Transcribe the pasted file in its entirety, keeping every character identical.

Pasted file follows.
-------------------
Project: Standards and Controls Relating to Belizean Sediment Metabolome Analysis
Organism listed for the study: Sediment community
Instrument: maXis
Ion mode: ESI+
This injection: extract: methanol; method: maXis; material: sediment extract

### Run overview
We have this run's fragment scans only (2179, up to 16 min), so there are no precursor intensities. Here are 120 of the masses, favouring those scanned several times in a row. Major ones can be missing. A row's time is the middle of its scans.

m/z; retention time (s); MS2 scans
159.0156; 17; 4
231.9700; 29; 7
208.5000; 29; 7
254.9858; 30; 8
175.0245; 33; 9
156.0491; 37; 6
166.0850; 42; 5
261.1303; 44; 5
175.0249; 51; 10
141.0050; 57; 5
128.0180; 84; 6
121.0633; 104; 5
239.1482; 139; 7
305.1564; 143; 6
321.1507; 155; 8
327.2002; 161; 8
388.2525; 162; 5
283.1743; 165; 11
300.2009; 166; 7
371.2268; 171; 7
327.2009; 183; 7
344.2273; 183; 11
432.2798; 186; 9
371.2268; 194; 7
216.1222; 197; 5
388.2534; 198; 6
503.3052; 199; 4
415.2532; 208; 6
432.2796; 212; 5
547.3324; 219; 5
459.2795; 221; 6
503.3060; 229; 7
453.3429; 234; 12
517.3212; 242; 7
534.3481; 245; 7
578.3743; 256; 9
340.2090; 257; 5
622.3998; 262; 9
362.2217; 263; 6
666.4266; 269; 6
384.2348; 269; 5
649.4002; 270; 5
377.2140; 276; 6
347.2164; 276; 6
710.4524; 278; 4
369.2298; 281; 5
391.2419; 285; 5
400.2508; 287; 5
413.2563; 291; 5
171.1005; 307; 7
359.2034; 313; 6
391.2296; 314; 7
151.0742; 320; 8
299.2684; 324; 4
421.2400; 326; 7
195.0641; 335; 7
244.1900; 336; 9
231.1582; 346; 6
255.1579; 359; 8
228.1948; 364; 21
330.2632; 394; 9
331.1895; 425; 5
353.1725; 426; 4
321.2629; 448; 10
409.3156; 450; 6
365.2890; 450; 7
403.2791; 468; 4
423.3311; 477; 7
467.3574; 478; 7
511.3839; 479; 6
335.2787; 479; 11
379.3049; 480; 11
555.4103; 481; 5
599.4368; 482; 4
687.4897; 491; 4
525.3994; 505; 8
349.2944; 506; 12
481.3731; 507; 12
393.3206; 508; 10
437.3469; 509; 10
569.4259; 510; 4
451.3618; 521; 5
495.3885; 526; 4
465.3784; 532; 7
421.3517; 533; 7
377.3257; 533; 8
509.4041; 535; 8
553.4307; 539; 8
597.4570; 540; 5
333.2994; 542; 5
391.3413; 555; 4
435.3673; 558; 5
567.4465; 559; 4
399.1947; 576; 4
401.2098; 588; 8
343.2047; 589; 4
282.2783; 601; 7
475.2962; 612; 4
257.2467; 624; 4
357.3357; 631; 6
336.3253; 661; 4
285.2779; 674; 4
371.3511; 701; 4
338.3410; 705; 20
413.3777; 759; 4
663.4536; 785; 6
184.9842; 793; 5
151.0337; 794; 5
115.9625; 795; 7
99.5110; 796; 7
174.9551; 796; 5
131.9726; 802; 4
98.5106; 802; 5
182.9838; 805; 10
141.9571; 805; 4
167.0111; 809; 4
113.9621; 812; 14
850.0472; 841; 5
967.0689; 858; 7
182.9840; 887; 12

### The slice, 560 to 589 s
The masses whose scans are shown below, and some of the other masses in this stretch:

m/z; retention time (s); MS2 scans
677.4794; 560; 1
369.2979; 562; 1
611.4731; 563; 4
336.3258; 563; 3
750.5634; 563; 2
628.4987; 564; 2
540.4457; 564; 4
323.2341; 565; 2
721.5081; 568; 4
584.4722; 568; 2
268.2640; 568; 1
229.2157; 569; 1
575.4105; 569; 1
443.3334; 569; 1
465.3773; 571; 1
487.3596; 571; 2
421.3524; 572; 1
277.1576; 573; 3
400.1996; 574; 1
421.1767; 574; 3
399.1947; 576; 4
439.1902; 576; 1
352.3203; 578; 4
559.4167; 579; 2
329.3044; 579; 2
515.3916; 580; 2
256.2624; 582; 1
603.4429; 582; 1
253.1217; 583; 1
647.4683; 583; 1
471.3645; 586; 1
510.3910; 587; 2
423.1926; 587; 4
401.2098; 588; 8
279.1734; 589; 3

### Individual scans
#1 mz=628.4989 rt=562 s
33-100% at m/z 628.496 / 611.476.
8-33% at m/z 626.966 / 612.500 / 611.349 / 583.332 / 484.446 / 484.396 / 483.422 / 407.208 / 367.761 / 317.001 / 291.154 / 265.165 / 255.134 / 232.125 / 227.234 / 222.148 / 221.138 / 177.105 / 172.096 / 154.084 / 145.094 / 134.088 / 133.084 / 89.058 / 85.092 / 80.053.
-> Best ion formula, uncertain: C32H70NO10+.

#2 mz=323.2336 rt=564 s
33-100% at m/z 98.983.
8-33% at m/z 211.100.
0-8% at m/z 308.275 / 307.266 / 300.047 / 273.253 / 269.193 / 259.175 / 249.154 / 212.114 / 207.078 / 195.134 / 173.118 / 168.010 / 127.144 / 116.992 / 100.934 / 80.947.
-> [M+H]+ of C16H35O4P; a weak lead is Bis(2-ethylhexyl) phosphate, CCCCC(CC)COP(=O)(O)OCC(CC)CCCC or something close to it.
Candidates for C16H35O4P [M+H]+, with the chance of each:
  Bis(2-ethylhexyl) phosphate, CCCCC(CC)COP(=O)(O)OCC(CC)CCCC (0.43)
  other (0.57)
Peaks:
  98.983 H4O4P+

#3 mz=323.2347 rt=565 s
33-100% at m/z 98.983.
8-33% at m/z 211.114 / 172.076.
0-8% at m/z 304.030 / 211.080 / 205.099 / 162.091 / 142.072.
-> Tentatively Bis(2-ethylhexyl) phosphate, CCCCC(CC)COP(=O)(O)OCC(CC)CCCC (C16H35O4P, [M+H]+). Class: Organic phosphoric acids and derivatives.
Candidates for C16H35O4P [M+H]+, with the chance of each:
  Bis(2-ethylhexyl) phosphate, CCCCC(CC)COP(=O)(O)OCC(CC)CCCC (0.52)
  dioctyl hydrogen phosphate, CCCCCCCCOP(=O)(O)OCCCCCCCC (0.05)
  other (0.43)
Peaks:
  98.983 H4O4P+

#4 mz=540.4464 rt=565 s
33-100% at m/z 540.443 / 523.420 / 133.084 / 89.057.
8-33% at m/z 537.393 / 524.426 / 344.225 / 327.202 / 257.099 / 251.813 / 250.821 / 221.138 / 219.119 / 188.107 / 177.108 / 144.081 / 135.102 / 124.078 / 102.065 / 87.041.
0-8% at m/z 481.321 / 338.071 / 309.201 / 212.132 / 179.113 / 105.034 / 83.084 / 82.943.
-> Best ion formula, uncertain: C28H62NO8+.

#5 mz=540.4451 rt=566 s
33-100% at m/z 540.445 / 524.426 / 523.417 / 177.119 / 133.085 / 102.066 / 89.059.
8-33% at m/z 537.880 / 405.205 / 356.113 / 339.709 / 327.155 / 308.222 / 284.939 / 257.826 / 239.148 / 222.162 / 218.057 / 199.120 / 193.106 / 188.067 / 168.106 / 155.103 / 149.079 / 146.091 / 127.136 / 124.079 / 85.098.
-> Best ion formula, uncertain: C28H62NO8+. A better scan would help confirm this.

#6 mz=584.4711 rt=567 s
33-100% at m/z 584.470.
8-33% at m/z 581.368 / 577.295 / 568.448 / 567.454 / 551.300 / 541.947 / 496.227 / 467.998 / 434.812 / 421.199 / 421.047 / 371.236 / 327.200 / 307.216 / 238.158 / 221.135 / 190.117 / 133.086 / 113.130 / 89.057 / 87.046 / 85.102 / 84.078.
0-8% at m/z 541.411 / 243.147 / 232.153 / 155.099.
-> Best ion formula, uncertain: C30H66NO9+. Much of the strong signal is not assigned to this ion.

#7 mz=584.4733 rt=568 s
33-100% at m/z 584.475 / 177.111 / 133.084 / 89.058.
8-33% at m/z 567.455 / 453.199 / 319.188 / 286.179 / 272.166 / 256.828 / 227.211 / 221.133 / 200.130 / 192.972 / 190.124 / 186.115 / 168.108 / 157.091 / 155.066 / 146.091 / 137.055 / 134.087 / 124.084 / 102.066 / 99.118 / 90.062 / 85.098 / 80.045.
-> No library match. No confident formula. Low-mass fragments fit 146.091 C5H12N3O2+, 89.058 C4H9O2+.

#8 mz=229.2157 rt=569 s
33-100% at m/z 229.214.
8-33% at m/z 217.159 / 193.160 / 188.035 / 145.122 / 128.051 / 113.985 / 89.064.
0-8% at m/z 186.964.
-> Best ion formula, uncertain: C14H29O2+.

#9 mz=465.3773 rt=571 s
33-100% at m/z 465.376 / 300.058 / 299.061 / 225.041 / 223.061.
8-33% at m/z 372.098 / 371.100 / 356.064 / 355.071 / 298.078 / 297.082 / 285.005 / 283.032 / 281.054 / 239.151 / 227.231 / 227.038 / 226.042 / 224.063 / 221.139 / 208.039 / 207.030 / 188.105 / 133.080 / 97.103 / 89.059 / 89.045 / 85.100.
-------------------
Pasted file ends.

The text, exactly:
Project: Standards and Controls Relating to Belizean Sediment Metabolome Analysis
Organism listed for the study: Sediment community
Instrument: maXis
Ion mode: ESI+
This injection: extract: methanol; method: maXis; material: sediment extract

### Run overview
We have this run's fragment scans only (2179, up to 16 min), so there are no precursor intensities. Here are 120 of the masses, favouring those scanned several times in a row. Major ones can be missing. A row's time is the middle of its scans.

m/z; retention time (s); MS2 scans
159.0156; 17; 4
231.9700; 29; 7
208.5000; 29; 7
254.9858; 30; 8
175.0245; 33; 9
156.0491; 37; 6
166.0850; 42; 5
261.1303; 44; 5
175.0249; 51; 10
141.0050; 57; 5
128.0180; 84; 6
121.0633; 104; 5
239.1482; 139; 7
305.1564; 143; 6
321.1507; 155; 8
327.2002; 161; 8
388.2525; 162; 5
283.1743; 165; 11
300.2009; 166; 7
371.2268; 171; 7
327.2009; 183; 7
344.2273; 183; 11
432.2798; 186; 9
371.2268; 194; 7
216.1222; 197; 5
388.2534; 198; 6
503.3052; 199; 4
415.2532; 208; 6
432.2796; 212; 5
547.3324; 219; 5
459.2795; 221; 6
503.3060; 229; 7
453.3429; 234; 12
517.3212; 242; 7
534.3481; 245; 7
578.3743; 256; 9
340.2090; 257; 5
622.3998; 262; 9
362.2217; 263; 6
666.4266; 269; 6
384.2348; 269; 5
649.4002; 270; 5
377.2140; 276; 6
347.2164; 276; 6
710.4524; 278; 4
369.2298; 281; 5
391.2419; 285; 5
400.2508; 287; 5
413.2563; 291; 5
171.1005; 307; 7
359.2034; 313; 6
391.2296; 314; 7
151.0742; 320; 8
299.2684; 324; 4
421.2400; 326; 7
195.0641; 335; 7
244.1900; 336; 9
231.1582; 346; 6
255.1579; 359; 8
228.1948; 364; 21
330.2632; 394; 9
331.1895; 425; 5
353.1725; 426; 4
321.2629; 448; 10
409.3156; 450; 6
365.2890; 450; 7
403.2791; 468; 4
423.3311; 477; 7
467.3574; 478; 7
511.3839; 479; 6
335.2787; 479; 11
379.3049; 480; 11
555.4103; 481; 5
599.4368; 482; 4
687.4897; 491; 4
525.3994; 505; 8
349.2944; 506; 12
481.3731; 507; 12
393.3206; 508; 10
437.3469; 509; 10
569.4259; 510; 4
451.3618; 521; 5
495.3885; 526; 4
465.3784; 532; 7
421.3517; 533; 7
377.3257; 533; 8
509.4041; 535; 8
553.4307; 539; 8
597.4570; 540; 5
333.2994; 542; 5
391.3413; 555; 4
435.3673; 558; 5
567.4465; 559; 4
399.1947; 576; 4
401.2098; 588; 8
343.2047; 589; 4
282.2783; 601; 7
475.2962; 612; 4
257.2467; 624; 4
357.3357; 631; 6
336.3253; 661; 4
285.2779; 674; 4
371.3511; 701; 4
338.3410; 705; 20
413.3777; 759; 4
663.4536; 785; 6
184.9842; 793; 5
151.0337; 794; 5
115.9625; 795; 7
99.5110; 796; 7
174.9551; 796; 5
131.9726; 802; 4
98.5106; 802; 5
182.9838; 805; 10
141.9571; 805; 4
167.0111; 809; 4
113.9621; 812; 14
850.0472; 841; 5
967.0689; 858; 7
182.9840; 887; 12

### The slice, 560 to 589 s
The masses whose scans are shown below, and some of the other masses in this stretch:

m/z; retention time (s); MS2 scans
677.4794; 560; 1
369.2979; 562; 1
611.4731; 563; 4
336.3258; 563; 3
750.5634; 563; 2
628.4987; 564; 2
540.4457; 564; 4
323.2341; 565; 2
721.5081; 568; 4
584.4722; 568; 2
268.2640; 568; 1
229.2157; 569; 1
575.4105; 569; 1
443.3334; 569; 1
465.3773; 571; 1
487.3596; 571; 2
421.3524; 572; 1
277.1576; 573; 3
400.1996; 574; 1
421.1767; 574; 3
399.1947; 576; 4
439.1902; 576; 1
352.3203; 578; 4
559.4167; 579; 2
329.3044; 579; 2
515.3916; 580; 2
256.2624; 582; 1
603.4429; 582; 1
253.1217; 583; 1
647.4683; 583; 1
471.3645; 586; 1
510.3910; 587; 2
423.1926; 587; 4
401.2098; 588; 8
279.1734; 589; 3

### Individual scans
#1 mz=628.4989 rt=562 s
33-100% at m/z 628.496 / 611.476.
8-33% at m/z 626.966 / 612.500 / 611.349 / 583.332 / 484.446 / 484.396 / 483.422 / 407.208 / 367.761 / 317.001 / 291.154 / 265.165 / 255.134 / 232.125 / 227.234 / 222.148 / 221.138 / 177.105 / 172.096 / 154.084 / 145.094 / 134.088 / 133.084 / 89.058 / 85.092 / 80.053.
-> Best ion formula, uncertain: C32H70NO10+.

#2 mz=323.2336 rt=564 s
33-100% at m/z 98.983.
8-33% at m/z 211.100.
0-8% at m/z 308.275 / 307.266 / 300.047 / 273.253 / 269.193 / 259.175 / 249.154 / 212.114 / 207.078 / 195.134 / 173.118 / 168.010 / 127.144 / 116.992 / 100.934 / 80.947.
-> [M+H]+ of C16H35O4P; a weak lead is Bis(2-ethylhexyl) phosphate, CCCCC(CC)COP(=O)(O)OCC(CC)CCCC or something close to it.
Candidates for C16H35O4P [M+H]+, with the chance of each:
  Bis(2-ethylhexyl) phosphate, CCCCC(CC)COP(=O)(O)OCC(CC)CCCC (0.43)
  other (0.57)
Peaks:
  98.983 H4O4P+

#3 mz=323.2347 rt=565 s
33-100% at m/z 98.983.
8-33% at m/z 211.114 / 172.076.
0-8% at m/z 304.030 / 211.080 / 205.099 / 162.091 / 142.072.
-> Tentatively Bis(2-ethylhexyl) phosphate, CCCCC(CC)COP(=O)(O)OCC(CC)CCCC (C16H35O4P, [M+H]+). Class: Organic phosphoric acids and derivatives.
Candidates for C16H35O4P [M+H]+, with the chance of each:
  Bis(2-ethylhexyl) phosphate, CCCCC(CC)COP(=O)(O)OCC(CC)CCCC (0.52)
  dioctyl hydrogen phosphate, CCCCCCCCOP(=O)(O)OCCCCCCCC (0.05)
  other (0.43)
Peaks:
  98.983 H4O4P+

#4 mz=540.4464 rt=565 s
33-100% at m/z 540.443 / 523.420 / 133.084 / 89.057.
8-33% at m/z 537.393 / 524.426 / 344.225 / 327.202 / 257.099 / 251.813 / 250.821 / 221.138 / 219.119 / 188.107 / 177.108 / 144.081 / 135.102 / 124.078 / 102.065 / 87.041.
0-8% at m/z 481.321 / 338.071 / 309.201 / 212.132 / 179.113 / 105.034 / 83.084 / 82.943.
-> Best ion formula, uncertain: C28H62NO8+.

#5 mz=540.4451 rt=566 s
33-100% at m/z 540.445 / 524.426 / 523.417 / 177.119 / 133.085 / 102.066 / 89.059.
8-33% at m/z 537.880 / 405.205 / 356.113 / 339.709 / 327.155 / 308.222 / 284.939 / 257.826 / 239.148 / 222.162 / 218.057 / 199.120 / 193.106 / 188.067 / 168.106 / 155.103 / 149.079 / 146.091 / 127.136 / 124.079 / 85.098.
-> Best ion formula, uncertain: C28H62NO8+. A better scan would help confirm this.

#6 mz=584.4711 rt=567 s
33-100% at m/z 584.470.
8-33% at m/z 581.368 / 577.295 / 568.448 / 567.454 / 551.300 / 541.947 / 496.227 / 467.998 / 434.812 / 421.199 / 421.047 / 371.236 / 327.200 / 307.216 / 238.158 / 221.135 / 190.117 / 133.086 / 113.130 / 89.057 / 87.046 / 85.102 / 84.078.
0-8% at m/z 541.411 / 243.147 / 232.153 / 155.099.
-> Best ion formula, uncertain: C30H66NO9+. Much of the strong signal is not assigned to this ion.

#7 mz=584.4733 rt=568 s
33-100% at m/z 584.475 / 177.111 / 133.084 / 89.058.
8-33% at m/z 567.455 / 453.199 / 319.188 / 286.179 / 272.166 / 256.828 / 227.211 / 221.133 / 200.130 / 192.972 / 190.124 / 186.115 / 168.108 / 157.091 / 155.066 / 146.091 / 137.055 / 134.087 / 124.084 / 102.066 / 99.118 / 90.062 / 85.098 / 80.045.
-> No library match. No confident formula. Low-mass fragments fit 146.091 C5H12N3O2+, 89.058 C4H9O2+.

#8 mz=229.2157 rt=569 s
33-100% at m/z 229.214.
8-33% at m/z 217.159 / 193.160 / 188.035 / 145.122 / 128.051 / 113.985 / 89.064.
0-8% at m/z 186.964.
-> Best ion formula, uncertain: C14H29O2+.

#9 mz=465.3773 rt=571 s
33-100% at m/z 465.376 / 300.058 / 299.061 / 225.041 / 223.061.
8-33% at m/z 372.098 / 371.100 / 356.064 / 355.071 / 298.078 / 297.082 / 285.005 / 283.032 / 281.054 / 239.151 / 227.231 / 227.038 / 226.042 / 224.063 / 221.139 / 208.039 / 207.030 / 188.105 / 133.080 / 97.103 / 89.059 / 89.045 / 85.100.